Translators and translation scholars reflect on the relationship between theory and practice
Translators Writing, Writing Translators is a collection of essays by some of the leading scholar-practitioners working in the field of translation studies. Inspired by the work of distinguished translator and theorist Carol Maier, the contributors reflect, in a variety of forms—from biographical essays to studies of fictional translators to reflective commentary on translation projects and collaborations—on the complex, constantly evolving relationship of theory and practice as embodied in the writing of translators and in the concept of translation as writing.
The fact that most scholars in translation studies are also practitioners is one of the unique and defining aspects of the discipline. Nonetheless, the field has long been distinguished by a separation of translation theory and practice evidenced by suspicion among practitioners regarding the relevance of translation theory and reluctance by theoreticians to incorporate translation practice into their theoretical writings. Maier’s pioneering work stands out as a particularly influential and provocative attempt to rethink and deconstruct the opposition of theory to practice. For Maier, translation theory becomes a site for the investigation of the translator’s personal and professional investments in a foreign author, and the translation itself becomes an embodiment of a host of theoretical concerns. Considering the translator’s biography and credentials is another defining feature of Maier’s work that is discussed in the essays of this volume.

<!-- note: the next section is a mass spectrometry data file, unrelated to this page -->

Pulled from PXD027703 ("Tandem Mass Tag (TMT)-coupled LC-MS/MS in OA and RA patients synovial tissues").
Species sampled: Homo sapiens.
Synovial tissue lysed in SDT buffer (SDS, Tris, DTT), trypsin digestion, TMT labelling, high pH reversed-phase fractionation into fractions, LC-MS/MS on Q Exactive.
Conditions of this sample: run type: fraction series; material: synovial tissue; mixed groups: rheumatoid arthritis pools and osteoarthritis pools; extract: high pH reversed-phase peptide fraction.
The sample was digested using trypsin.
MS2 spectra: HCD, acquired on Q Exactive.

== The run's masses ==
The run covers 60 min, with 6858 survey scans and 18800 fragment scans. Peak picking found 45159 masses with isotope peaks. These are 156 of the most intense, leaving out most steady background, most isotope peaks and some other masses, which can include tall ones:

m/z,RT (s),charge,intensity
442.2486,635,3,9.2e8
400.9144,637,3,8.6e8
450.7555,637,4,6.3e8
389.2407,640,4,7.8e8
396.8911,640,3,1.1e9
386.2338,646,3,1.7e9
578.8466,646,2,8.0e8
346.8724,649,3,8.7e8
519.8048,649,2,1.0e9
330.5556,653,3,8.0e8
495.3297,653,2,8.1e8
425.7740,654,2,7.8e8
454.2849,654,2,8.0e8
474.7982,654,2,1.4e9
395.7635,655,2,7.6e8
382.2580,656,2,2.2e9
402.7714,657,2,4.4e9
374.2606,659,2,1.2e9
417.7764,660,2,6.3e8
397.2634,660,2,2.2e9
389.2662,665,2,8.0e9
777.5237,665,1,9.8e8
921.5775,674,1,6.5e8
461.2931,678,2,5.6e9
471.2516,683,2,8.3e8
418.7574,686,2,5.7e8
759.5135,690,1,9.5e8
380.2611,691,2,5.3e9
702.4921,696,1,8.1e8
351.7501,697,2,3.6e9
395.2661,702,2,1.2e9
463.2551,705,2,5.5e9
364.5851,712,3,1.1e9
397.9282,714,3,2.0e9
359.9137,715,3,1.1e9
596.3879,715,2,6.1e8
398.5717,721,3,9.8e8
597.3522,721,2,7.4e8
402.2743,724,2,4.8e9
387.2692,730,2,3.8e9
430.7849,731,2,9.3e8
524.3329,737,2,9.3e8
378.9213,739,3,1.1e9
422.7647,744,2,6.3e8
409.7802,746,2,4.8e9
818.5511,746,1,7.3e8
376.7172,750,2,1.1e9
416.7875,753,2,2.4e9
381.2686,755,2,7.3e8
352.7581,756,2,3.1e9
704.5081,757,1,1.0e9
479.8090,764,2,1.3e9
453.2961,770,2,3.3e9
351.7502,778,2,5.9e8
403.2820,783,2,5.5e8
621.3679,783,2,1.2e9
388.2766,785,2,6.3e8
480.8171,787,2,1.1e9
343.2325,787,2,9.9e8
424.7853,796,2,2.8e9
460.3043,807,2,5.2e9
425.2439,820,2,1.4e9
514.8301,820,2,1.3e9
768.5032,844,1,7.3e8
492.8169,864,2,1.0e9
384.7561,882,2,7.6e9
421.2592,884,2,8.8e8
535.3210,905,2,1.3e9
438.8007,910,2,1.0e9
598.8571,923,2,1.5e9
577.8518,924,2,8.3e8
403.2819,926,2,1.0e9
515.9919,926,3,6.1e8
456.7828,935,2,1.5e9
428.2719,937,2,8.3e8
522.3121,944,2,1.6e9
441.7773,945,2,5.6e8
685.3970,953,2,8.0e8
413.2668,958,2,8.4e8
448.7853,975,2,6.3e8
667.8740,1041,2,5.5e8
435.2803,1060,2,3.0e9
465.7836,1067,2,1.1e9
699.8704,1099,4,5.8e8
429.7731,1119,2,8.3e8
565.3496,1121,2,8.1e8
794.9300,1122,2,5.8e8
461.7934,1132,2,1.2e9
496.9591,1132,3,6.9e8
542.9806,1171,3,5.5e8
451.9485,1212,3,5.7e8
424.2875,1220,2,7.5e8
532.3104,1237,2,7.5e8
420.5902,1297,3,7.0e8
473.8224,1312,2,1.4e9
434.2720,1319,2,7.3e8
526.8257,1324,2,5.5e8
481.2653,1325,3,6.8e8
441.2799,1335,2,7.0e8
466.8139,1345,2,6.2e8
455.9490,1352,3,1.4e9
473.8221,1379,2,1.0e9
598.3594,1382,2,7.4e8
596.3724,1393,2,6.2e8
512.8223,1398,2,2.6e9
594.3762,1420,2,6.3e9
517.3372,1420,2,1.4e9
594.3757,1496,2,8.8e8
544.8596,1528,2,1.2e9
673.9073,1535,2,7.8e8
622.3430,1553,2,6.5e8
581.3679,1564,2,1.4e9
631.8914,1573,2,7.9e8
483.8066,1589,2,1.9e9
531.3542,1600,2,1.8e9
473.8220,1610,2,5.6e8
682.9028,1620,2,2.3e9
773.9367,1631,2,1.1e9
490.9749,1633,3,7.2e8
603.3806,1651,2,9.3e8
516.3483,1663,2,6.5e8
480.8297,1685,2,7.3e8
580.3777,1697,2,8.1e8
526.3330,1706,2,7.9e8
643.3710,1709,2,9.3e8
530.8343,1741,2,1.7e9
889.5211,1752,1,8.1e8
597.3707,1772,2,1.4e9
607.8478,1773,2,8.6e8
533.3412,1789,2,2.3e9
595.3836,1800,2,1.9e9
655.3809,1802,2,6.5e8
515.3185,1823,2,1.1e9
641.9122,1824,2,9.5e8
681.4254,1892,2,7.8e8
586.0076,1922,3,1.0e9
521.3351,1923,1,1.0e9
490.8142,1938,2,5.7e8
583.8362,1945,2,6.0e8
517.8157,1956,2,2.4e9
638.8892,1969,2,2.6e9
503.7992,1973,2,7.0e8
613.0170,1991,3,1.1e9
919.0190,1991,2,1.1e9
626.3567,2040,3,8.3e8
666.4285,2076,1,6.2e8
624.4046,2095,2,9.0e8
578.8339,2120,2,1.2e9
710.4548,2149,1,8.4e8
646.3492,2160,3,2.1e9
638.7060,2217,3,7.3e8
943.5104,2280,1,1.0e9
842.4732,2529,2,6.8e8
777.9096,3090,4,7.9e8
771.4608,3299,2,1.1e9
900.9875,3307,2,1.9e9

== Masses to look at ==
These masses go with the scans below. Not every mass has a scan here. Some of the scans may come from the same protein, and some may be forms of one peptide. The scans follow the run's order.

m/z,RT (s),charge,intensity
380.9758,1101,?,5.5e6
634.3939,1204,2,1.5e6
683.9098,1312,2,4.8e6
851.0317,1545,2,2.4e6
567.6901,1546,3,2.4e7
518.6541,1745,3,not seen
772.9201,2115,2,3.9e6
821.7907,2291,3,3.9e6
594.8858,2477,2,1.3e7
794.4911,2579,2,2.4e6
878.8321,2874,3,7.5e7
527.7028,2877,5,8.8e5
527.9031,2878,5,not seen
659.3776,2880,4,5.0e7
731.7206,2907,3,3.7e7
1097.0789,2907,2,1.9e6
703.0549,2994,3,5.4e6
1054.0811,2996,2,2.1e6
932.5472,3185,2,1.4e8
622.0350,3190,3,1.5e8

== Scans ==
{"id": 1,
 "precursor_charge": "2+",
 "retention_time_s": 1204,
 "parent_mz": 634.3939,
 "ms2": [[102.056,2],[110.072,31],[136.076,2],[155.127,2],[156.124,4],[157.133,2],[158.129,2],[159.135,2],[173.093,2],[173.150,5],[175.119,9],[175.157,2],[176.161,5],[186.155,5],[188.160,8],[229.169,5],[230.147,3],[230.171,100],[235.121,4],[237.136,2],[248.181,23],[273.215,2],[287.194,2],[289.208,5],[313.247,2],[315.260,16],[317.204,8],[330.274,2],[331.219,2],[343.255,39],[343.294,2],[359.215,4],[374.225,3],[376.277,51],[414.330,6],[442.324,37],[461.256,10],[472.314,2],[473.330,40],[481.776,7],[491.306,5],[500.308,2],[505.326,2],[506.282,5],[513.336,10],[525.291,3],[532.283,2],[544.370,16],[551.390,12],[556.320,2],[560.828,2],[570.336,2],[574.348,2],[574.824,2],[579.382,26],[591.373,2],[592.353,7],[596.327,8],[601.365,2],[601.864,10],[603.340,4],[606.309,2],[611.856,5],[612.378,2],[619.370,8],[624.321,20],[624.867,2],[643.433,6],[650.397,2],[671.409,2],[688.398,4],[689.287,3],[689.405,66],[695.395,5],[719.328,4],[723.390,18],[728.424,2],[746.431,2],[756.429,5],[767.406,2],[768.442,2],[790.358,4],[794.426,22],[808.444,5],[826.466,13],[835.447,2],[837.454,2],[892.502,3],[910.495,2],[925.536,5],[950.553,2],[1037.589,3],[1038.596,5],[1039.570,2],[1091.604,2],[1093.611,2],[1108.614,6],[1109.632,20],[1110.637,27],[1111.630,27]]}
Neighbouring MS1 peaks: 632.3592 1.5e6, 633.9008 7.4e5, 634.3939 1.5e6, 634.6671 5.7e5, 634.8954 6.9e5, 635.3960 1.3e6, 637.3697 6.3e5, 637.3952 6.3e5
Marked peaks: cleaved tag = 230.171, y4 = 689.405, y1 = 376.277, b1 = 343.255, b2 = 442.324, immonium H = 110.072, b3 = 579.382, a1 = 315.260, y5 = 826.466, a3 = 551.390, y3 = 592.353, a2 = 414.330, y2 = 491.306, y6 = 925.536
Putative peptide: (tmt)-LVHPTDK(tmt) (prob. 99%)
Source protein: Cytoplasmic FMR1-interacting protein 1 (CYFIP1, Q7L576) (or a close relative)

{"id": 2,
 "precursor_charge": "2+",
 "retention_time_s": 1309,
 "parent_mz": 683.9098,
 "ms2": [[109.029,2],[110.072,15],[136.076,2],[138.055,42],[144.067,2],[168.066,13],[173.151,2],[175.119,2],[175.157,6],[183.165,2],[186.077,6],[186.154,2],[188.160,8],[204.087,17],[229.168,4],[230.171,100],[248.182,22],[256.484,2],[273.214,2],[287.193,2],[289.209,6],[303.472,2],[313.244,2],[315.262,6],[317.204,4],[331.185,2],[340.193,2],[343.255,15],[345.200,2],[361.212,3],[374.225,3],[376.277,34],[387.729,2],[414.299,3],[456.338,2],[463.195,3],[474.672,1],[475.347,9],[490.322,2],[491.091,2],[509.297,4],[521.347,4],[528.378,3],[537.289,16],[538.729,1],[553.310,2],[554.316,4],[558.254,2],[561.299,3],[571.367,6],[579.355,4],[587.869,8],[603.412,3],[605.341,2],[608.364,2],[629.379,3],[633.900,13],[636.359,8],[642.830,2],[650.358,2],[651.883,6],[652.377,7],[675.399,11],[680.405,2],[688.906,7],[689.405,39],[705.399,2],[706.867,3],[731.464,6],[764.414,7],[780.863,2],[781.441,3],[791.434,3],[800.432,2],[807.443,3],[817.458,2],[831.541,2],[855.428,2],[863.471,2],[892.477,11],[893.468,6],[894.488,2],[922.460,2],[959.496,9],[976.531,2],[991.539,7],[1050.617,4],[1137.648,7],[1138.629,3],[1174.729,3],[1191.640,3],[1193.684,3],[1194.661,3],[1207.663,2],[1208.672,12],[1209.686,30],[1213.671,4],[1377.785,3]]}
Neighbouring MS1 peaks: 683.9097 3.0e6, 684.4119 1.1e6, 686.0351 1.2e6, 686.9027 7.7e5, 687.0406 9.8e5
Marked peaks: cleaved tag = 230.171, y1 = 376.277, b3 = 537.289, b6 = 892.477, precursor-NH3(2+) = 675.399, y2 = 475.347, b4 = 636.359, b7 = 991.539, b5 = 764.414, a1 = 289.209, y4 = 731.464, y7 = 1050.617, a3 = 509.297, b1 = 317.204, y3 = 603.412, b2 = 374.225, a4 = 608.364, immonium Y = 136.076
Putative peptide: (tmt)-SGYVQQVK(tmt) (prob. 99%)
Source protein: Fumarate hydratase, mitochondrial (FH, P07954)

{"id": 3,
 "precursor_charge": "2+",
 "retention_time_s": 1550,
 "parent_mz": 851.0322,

The combination of the theoretical and the practical makes this collection of interest to a broad array of readers, from scholars and students of translation studies and world literature, to translation practitioners, and as to general readers interested in questions of translation and cross-cultural communication. Rosemary Arrojo, Peter Bush, Ronald Christ, Suzanne Jill Levine, Christi Merrill, Noël Valis, Lawrence Venuti, and Kelly Washbourne are just a few of the scholar-practitioners contributing to this volume. The introduction by Brian James Baer, Françoise Massardier-Kenney, and Maria Tymoczko offers an overview of the central concerns of Maier’s work as a writing translator and a translator who writes.